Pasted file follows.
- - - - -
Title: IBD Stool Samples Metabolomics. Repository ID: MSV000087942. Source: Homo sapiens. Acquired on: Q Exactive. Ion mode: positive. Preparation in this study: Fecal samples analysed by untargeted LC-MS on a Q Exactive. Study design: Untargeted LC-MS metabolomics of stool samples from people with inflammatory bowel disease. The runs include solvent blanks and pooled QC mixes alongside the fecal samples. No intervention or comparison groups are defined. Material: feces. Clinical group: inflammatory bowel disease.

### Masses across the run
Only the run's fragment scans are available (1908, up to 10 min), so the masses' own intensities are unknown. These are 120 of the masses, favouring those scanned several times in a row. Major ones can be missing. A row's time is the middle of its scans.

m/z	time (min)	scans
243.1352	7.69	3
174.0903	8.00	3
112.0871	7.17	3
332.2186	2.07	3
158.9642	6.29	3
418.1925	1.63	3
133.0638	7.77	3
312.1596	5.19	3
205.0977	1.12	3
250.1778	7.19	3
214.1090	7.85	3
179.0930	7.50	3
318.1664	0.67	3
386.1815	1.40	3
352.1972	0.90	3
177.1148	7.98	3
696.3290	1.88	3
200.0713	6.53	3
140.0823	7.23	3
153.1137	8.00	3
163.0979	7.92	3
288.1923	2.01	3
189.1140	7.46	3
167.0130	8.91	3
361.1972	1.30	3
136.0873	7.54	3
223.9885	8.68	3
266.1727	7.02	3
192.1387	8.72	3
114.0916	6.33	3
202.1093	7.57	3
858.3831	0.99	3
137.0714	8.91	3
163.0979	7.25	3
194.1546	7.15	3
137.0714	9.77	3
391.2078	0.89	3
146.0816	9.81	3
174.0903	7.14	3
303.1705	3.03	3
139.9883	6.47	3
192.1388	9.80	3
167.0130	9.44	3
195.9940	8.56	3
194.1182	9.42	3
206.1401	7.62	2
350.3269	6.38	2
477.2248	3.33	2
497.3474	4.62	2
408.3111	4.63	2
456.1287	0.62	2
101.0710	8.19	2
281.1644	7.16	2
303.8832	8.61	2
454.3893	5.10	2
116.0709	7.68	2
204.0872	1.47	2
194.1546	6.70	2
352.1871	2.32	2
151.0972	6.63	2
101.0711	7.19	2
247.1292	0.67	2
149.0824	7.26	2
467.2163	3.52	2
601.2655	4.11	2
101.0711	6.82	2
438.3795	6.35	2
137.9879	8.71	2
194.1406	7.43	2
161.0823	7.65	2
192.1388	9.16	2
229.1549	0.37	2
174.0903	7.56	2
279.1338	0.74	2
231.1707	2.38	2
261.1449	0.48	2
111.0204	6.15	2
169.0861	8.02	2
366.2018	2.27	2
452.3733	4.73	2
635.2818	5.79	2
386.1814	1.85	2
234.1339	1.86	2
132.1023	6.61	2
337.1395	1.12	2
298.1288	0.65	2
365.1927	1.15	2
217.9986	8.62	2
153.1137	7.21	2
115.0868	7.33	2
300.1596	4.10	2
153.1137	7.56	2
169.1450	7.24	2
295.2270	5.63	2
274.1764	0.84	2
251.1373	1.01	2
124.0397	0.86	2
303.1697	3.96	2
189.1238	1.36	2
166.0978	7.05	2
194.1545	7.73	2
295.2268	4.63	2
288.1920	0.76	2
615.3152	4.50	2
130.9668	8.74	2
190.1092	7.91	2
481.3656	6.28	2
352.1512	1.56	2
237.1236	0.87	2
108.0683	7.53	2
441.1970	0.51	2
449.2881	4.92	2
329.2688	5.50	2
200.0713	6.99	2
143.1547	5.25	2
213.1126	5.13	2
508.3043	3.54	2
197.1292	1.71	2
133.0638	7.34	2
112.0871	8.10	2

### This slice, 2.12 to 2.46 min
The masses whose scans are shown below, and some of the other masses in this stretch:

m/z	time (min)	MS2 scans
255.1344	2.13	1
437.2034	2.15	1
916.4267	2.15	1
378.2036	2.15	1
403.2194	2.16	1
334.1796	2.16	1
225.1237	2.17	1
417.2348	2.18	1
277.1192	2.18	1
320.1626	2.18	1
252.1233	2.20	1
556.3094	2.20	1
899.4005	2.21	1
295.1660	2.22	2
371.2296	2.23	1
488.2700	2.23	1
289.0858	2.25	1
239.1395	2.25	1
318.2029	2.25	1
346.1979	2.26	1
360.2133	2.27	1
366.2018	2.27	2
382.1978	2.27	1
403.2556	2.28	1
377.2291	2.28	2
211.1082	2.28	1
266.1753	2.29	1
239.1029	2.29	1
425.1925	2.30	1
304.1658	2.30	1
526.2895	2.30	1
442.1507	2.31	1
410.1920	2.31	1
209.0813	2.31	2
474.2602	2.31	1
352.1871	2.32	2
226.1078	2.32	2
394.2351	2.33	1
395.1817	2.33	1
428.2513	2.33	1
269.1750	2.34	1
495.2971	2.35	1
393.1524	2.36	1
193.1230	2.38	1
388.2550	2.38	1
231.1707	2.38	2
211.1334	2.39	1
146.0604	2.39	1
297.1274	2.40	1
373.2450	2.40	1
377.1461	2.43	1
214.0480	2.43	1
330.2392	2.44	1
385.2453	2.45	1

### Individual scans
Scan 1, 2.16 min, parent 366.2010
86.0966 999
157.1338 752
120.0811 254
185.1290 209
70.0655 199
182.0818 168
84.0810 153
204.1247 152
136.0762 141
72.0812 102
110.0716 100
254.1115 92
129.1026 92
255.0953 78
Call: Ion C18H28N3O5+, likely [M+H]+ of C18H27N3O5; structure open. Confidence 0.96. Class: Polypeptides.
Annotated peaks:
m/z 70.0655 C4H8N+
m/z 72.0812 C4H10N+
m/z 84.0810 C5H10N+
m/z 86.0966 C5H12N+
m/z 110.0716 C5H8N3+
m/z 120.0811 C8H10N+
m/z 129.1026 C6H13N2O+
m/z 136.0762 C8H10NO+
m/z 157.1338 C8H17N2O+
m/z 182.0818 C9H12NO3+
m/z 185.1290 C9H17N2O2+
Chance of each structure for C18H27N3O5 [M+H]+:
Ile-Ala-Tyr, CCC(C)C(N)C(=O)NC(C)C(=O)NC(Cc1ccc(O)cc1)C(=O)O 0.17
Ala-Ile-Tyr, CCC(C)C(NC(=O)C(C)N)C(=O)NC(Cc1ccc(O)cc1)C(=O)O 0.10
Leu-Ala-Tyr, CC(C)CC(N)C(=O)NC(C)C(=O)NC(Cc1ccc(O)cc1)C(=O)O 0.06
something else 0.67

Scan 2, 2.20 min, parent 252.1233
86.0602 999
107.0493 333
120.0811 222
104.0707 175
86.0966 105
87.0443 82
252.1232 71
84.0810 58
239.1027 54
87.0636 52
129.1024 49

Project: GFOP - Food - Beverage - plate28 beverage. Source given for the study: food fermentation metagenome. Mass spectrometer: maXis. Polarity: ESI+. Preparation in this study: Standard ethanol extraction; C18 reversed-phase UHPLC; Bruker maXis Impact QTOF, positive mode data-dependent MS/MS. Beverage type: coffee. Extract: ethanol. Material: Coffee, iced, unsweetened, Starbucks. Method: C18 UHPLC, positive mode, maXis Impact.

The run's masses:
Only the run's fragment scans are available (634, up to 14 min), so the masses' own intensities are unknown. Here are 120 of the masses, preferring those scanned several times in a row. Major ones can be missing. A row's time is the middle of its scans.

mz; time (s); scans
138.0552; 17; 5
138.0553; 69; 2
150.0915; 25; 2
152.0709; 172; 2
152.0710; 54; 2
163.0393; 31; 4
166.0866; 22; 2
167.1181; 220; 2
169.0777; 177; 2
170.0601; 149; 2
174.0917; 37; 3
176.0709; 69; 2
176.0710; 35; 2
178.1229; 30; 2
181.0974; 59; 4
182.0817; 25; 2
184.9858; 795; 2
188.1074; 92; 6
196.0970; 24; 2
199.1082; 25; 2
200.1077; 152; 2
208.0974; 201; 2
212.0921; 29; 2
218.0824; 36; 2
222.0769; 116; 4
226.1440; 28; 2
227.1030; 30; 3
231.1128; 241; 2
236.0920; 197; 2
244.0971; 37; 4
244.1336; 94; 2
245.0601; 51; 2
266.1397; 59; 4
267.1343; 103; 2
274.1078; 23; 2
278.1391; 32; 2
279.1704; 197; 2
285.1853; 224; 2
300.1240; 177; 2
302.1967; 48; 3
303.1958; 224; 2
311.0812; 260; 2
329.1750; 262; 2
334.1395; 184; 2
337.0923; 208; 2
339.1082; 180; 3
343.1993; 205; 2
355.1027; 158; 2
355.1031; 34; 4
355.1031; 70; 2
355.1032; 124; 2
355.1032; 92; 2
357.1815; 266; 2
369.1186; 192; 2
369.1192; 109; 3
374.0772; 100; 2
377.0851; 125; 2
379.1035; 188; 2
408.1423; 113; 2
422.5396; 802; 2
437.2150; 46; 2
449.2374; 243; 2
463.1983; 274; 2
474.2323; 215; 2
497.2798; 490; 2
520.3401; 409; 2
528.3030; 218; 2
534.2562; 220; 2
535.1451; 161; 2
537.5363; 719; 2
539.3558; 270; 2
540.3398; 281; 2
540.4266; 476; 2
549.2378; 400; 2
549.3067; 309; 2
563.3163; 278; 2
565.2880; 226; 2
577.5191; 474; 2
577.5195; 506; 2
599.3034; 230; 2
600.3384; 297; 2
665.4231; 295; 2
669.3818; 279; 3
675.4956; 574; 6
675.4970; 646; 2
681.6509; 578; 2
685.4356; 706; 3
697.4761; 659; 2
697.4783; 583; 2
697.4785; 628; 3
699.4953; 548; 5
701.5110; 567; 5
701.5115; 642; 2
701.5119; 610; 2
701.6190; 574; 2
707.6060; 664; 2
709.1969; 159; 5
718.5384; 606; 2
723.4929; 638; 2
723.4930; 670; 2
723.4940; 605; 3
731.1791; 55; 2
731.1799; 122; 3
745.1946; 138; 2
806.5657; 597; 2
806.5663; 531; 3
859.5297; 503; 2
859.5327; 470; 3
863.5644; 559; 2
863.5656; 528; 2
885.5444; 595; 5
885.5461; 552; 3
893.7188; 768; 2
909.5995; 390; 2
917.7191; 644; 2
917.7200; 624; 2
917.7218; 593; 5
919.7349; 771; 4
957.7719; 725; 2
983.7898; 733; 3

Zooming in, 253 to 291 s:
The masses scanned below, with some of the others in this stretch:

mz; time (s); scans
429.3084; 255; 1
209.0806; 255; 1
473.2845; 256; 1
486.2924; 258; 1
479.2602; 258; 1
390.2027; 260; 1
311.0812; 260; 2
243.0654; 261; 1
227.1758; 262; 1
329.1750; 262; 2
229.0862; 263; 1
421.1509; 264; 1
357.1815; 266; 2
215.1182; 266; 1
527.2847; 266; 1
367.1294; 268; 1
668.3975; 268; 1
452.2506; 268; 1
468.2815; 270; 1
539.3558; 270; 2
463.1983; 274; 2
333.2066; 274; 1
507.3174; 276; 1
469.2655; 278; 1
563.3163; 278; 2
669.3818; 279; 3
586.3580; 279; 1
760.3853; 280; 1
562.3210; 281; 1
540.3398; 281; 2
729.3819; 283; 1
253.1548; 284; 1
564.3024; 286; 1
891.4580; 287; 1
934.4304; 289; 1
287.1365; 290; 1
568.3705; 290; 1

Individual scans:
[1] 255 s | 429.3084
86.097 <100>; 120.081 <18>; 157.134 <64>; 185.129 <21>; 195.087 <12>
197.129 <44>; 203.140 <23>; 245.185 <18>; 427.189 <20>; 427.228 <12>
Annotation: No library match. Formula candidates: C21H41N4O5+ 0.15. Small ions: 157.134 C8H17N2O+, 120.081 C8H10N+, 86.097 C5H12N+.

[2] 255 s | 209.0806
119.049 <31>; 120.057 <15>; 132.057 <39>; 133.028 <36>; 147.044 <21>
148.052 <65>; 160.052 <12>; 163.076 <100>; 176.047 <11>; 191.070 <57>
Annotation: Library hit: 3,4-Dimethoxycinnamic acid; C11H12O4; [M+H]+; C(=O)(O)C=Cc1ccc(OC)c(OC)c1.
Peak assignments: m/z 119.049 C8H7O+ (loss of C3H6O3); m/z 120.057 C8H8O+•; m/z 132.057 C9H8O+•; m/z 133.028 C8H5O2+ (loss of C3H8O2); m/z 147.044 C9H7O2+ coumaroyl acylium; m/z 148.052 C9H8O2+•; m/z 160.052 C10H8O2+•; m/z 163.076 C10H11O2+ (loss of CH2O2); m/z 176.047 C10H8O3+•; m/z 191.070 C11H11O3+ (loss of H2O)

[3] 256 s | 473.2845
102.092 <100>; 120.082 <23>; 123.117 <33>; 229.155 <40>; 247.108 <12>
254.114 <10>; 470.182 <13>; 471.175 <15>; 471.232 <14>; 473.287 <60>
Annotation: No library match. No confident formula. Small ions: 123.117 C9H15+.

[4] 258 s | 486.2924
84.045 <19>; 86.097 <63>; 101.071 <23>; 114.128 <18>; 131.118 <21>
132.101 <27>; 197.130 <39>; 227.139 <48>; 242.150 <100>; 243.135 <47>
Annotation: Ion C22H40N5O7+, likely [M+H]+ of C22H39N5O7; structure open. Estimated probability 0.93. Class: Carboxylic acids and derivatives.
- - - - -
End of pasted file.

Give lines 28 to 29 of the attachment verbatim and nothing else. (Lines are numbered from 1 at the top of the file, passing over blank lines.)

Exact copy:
167.0130	8.91	3
361.1972	1.30	3